We hope that you had a restful and enjoyable holiday period. Welcome back.
We wanted to kick off 2020 with a look ahead in the activist and corporate governance landscape. Here are some themes that we consider worth watching as the year unfolds.
The index fund narrative is shifting to the defensive. Look for BlackRock, State Street and Vanguard to continue to seek ways to communicate a unified message that pushes back against active managers, academics, regulators and other detractors who say the big three are growing too powerful and too concentrated.
The SEC’s proposed rule amendments on shareholder proposals and proxy advisers have major implications – specifically for small investors and two advisory firms: ISS and Glass Lewis. The proposals are still in comment period and any final ruling is a long-way off. Still, the rules favor companies (indeed, they’re the product of heavy lobbying) and the debate on shaping the changes will be a major corporate governance topic in 2020.
Activist campaign volumes dipped last year, according to Activist Insight, but the market cap size of corporate targets has shot higher. The “no company is immune” mantra rings as true today as ever. FedEx, Netflix and MolsonCoors are among the majors falling in the activism chatter crosshairs. Activists, coming off a bumper year where they outperformed all other hedge fund strategies, have grown in size and stature and that means putting larger equity checks to work on bigger, more mature companies.
Active managers continue to adapt their powers of persuasion. Last year saw several non-traditional “honor agreements” between companies and activists. Activists took a more casual route, striking temporary truces rather than legal standstills with companies such as AT&T and Emerson Electric. Another innovation on the rise: “vote no” (aka “exempt solicitation”) campaigns. Such a move enables agitating shareholders to encourage other investors to withhold their vote or vote against a management proposal, without waging a costly and distracting proxy fight. Last year saw 124 exempt solicitations against Russell 3000 companies, up from only 18 a decade earlier, according to The Conference Board.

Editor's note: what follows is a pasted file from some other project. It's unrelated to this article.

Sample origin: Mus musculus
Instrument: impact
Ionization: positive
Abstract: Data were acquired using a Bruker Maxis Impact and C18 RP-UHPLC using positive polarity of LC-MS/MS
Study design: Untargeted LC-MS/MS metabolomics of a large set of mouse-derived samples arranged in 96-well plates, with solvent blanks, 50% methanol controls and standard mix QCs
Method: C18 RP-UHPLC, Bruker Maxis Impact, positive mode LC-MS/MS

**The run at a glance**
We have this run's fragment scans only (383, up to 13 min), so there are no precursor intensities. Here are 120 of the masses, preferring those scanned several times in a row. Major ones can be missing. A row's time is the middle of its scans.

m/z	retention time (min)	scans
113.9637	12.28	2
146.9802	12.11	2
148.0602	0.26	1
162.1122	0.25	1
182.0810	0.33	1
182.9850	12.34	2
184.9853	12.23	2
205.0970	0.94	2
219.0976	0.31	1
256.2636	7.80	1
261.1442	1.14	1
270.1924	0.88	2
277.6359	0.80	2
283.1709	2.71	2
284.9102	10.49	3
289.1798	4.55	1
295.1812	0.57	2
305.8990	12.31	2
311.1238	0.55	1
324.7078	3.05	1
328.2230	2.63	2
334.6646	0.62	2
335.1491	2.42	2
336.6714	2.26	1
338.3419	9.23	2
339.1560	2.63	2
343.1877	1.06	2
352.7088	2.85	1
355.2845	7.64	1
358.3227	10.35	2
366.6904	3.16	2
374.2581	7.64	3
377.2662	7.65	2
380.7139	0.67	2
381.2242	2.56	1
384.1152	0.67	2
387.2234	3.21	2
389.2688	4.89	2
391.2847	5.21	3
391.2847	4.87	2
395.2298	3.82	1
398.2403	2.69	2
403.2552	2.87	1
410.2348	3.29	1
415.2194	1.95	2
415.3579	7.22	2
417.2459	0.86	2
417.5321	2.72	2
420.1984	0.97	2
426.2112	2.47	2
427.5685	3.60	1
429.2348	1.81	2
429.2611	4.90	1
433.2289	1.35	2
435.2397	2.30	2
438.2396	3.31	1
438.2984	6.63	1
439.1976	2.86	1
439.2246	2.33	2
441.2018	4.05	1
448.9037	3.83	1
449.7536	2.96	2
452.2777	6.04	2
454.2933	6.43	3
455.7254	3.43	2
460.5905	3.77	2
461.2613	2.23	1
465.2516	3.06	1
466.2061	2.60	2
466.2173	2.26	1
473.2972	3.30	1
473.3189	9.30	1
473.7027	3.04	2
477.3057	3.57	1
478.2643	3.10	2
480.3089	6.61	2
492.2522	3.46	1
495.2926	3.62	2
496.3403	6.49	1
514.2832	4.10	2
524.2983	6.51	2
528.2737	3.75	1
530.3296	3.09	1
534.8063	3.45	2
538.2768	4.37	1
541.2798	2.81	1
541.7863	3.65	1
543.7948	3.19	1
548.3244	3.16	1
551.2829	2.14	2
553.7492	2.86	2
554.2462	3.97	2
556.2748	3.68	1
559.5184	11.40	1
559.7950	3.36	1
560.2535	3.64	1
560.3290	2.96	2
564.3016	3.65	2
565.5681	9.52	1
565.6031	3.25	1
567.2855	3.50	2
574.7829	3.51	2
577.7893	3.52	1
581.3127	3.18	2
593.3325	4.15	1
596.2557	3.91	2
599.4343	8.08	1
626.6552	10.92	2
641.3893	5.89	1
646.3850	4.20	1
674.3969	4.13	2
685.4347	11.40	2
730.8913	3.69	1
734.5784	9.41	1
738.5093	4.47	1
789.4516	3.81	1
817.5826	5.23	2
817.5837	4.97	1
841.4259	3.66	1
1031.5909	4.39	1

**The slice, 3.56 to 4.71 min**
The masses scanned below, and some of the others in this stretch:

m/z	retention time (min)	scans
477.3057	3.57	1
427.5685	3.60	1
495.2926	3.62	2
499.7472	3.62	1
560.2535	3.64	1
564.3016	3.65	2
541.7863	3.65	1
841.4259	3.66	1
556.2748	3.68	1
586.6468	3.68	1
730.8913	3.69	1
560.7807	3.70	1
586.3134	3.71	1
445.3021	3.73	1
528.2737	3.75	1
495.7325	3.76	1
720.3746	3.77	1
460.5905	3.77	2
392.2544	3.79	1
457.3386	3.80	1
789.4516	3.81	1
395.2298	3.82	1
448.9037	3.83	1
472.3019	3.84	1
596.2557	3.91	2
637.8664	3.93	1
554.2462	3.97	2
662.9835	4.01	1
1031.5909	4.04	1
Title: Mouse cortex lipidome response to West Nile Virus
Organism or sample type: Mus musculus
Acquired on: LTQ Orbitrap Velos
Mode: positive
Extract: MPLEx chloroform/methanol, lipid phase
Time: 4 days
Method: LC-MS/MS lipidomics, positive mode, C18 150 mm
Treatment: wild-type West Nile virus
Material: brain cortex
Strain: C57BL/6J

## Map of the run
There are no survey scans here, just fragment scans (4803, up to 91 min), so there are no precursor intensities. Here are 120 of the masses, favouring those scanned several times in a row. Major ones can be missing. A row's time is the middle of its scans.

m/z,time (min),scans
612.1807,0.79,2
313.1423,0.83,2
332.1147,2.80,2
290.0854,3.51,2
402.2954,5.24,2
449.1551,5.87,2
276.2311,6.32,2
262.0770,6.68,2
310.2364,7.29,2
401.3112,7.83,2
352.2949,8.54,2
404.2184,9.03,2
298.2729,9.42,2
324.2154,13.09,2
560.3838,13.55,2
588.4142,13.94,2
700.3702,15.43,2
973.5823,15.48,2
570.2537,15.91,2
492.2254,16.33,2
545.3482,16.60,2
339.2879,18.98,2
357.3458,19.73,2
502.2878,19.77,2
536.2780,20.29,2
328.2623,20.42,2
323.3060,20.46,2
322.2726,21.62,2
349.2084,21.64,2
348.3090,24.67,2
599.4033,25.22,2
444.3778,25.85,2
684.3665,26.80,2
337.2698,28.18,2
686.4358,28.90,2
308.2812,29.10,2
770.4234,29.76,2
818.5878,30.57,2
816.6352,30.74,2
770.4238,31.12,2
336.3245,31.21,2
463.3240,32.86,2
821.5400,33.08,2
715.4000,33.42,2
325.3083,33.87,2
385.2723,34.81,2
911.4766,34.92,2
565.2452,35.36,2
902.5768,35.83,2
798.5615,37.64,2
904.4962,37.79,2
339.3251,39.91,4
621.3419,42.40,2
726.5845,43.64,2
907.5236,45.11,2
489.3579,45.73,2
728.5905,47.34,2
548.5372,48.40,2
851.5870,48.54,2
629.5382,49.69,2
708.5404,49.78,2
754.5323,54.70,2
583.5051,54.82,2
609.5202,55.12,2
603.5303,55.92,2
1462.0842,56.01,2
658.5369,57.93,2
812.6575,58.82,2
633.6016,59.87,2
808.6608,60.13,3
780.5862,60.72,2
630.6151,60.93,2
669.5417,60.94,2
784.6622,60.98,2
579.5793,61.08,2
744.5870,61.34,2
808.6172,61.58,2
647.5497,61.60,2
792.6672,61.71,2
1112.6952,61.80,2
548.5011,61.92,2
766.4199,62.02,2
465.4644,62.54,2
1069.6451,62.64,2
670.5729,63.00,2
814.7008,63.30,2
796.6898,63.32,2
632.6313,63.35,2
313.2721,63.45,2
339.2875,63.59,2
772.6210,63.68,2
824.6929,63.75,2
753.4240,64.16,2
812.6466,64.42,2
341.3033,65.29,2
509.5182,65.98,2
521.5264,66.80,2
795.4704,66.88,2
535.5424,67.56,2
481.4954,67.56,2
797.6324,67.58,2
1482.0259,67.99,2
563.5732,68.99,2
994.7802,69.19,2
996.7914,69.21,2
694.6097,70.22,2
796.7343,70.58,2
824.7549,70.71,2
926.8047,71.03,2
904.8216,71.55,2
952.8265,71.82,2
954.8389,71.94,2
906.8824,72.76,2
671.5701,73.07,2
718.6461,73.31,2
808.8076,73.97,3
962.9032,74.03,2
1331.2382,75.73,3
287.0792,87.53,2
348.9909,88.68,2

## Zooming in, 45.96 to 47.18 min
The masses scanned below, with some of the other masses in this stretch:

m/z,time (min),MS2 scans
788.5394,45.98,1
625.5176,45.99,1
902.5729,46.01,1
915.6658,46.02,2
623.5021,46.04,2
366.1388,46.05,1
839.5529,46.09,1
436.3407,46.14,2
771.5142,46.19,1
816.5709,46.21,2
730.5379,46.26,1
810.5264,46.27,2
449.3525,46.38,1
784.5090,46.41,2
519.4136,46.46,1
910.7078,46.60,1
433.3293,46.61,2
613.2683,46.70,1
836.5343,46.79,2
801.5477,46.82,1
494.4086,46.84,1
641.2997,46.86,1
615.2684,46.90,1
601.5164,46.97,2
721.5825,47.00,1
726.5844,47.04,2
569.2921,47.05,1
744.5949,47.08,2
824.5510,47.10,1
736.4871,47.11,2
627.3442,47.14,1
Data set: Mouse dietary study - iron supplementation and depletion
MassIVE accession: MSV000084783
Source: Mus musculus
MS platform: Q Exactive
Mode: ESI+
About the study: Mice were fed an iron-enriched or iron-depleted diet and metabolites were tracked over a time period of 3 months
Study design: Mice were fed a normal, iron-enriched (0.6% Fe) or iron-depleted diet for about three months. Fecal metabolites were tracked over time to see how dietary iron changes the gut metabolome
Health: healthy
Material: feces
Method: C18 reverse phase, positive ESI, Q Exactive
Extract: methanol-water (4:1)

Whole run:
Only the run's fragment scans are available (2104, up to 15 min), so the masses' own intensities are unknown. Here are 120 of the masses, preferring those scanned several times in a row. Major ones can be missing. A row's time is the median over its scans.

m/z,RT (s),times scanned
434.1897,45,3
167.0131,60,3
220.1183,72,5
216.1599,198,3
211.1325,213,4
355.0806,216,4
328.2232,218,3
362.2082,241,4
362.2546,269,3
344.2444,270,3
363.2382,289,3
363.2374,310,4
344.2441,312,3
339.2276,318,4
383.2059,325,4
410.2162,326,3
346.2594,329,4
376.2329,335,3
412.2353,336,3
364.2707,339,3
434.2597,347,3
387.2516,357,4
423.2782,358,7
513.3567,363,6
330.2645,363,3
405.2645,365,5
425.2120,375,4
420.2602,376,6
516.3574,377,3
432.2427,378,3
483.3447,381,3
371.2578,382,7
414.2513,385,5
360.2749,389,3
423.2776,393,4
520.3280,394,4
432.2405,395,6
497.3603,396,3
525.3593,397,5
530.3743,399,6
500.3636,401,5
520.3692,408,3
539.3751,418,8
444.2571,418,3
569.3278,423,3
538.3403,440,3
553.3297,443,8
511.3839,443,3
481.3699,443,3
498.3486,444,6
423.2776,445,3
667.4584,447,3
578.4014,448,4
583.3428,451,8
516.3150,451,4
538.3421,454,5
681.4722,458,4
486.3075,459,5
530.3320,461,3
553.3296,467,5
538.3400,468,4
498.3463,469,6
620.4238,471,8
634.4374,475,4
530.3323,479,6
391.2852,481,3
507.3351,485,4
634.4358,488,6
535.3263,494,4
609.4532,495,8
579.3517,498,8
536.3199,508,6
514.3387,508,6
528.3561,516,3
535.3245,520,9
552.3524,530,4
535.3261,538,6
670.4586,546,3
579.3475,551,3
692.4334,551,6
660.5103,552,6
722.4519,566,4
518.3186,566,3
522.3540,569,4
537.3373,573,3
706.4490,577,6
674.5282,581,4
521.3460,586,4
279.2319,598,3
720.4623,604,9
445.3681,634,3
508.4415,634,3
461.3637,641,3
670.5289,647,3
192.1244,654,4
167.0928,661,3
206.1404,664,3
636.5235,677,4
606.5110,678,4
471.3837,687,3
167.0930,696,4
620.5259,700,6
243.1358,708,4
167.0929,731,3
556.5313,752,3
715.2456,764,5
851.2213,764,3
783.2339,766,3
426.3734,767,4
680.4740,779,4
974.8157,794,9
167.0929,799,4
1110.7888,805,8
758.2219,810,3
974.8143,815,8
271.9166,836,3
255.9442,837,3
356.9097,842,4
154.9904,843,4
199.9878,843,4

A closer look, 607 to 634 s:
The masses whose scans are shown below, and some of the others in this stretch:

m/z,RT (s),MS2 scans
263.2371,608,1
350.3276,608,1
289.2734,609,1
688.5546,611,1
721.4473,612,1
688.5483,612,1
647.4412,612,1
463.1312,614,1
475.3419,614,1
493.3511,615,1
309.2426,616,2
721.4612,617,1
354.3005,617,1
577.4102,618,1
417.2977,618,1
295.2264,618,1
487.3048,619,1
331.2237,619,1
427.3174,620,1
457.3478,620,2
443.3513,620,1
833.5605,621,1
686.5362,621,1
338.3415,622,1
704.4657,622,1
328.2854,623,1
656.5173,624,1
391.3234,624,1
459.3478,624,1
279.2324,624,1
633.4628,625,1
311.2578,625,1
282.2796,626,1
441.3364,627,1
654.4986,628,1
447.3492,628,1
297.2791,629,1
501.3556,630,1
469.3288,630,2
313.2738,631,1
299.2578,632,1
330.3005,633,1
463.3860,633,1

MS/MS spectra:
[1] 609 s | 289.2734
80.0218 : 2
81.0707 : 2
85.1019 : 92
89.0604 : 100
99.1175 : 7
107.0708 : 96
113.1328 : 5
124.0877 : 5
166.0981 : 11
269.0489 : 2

It’s early days but the connection between climate change and activism is only strengthening. Activists swarmed PG&E after the wildfire tragedy in California, and energy companies seem logical next targets when it comes to pressing management on climate vulnerability. TCI has already launched an aggressive, multi-company campaign on this very front. Look for pressure to continue to mount on banks, such as Barclays, that finance fossil fuel projects.
ESG is a fund flow darling and the hottest corporate governance topic but the "do good" principles are facing a growing chorus of "bad idea" scrutiny from regulators and business leaders. The SEC is examining whether financial advisers are shirking their fiduciary duties and endangering clients via greenwashing. Standardizing ESG scores for companies will help and look for progress on this in 2020. The ESG movement took another hit early this year when Warren Buffett continued to press his shareholder primacy stance, telling the FT, “This is the shareholders’ money.”
The path that most of these themes take in 2020 is, of course, subject to change if the market faces a correction. Given current valuations, that prospect does not seem out of step this year. Trees don’t grow to the sky.
We’ve made some changes to our weekly newsletter – we’ve added more related readings and a short list of upcoming events in the activism and corporate governance space. Let us know what you think. We welcome tips on industry conferences, forums, books and papers.
Thanks for reading and have a great weekend,
Mike and Gabriella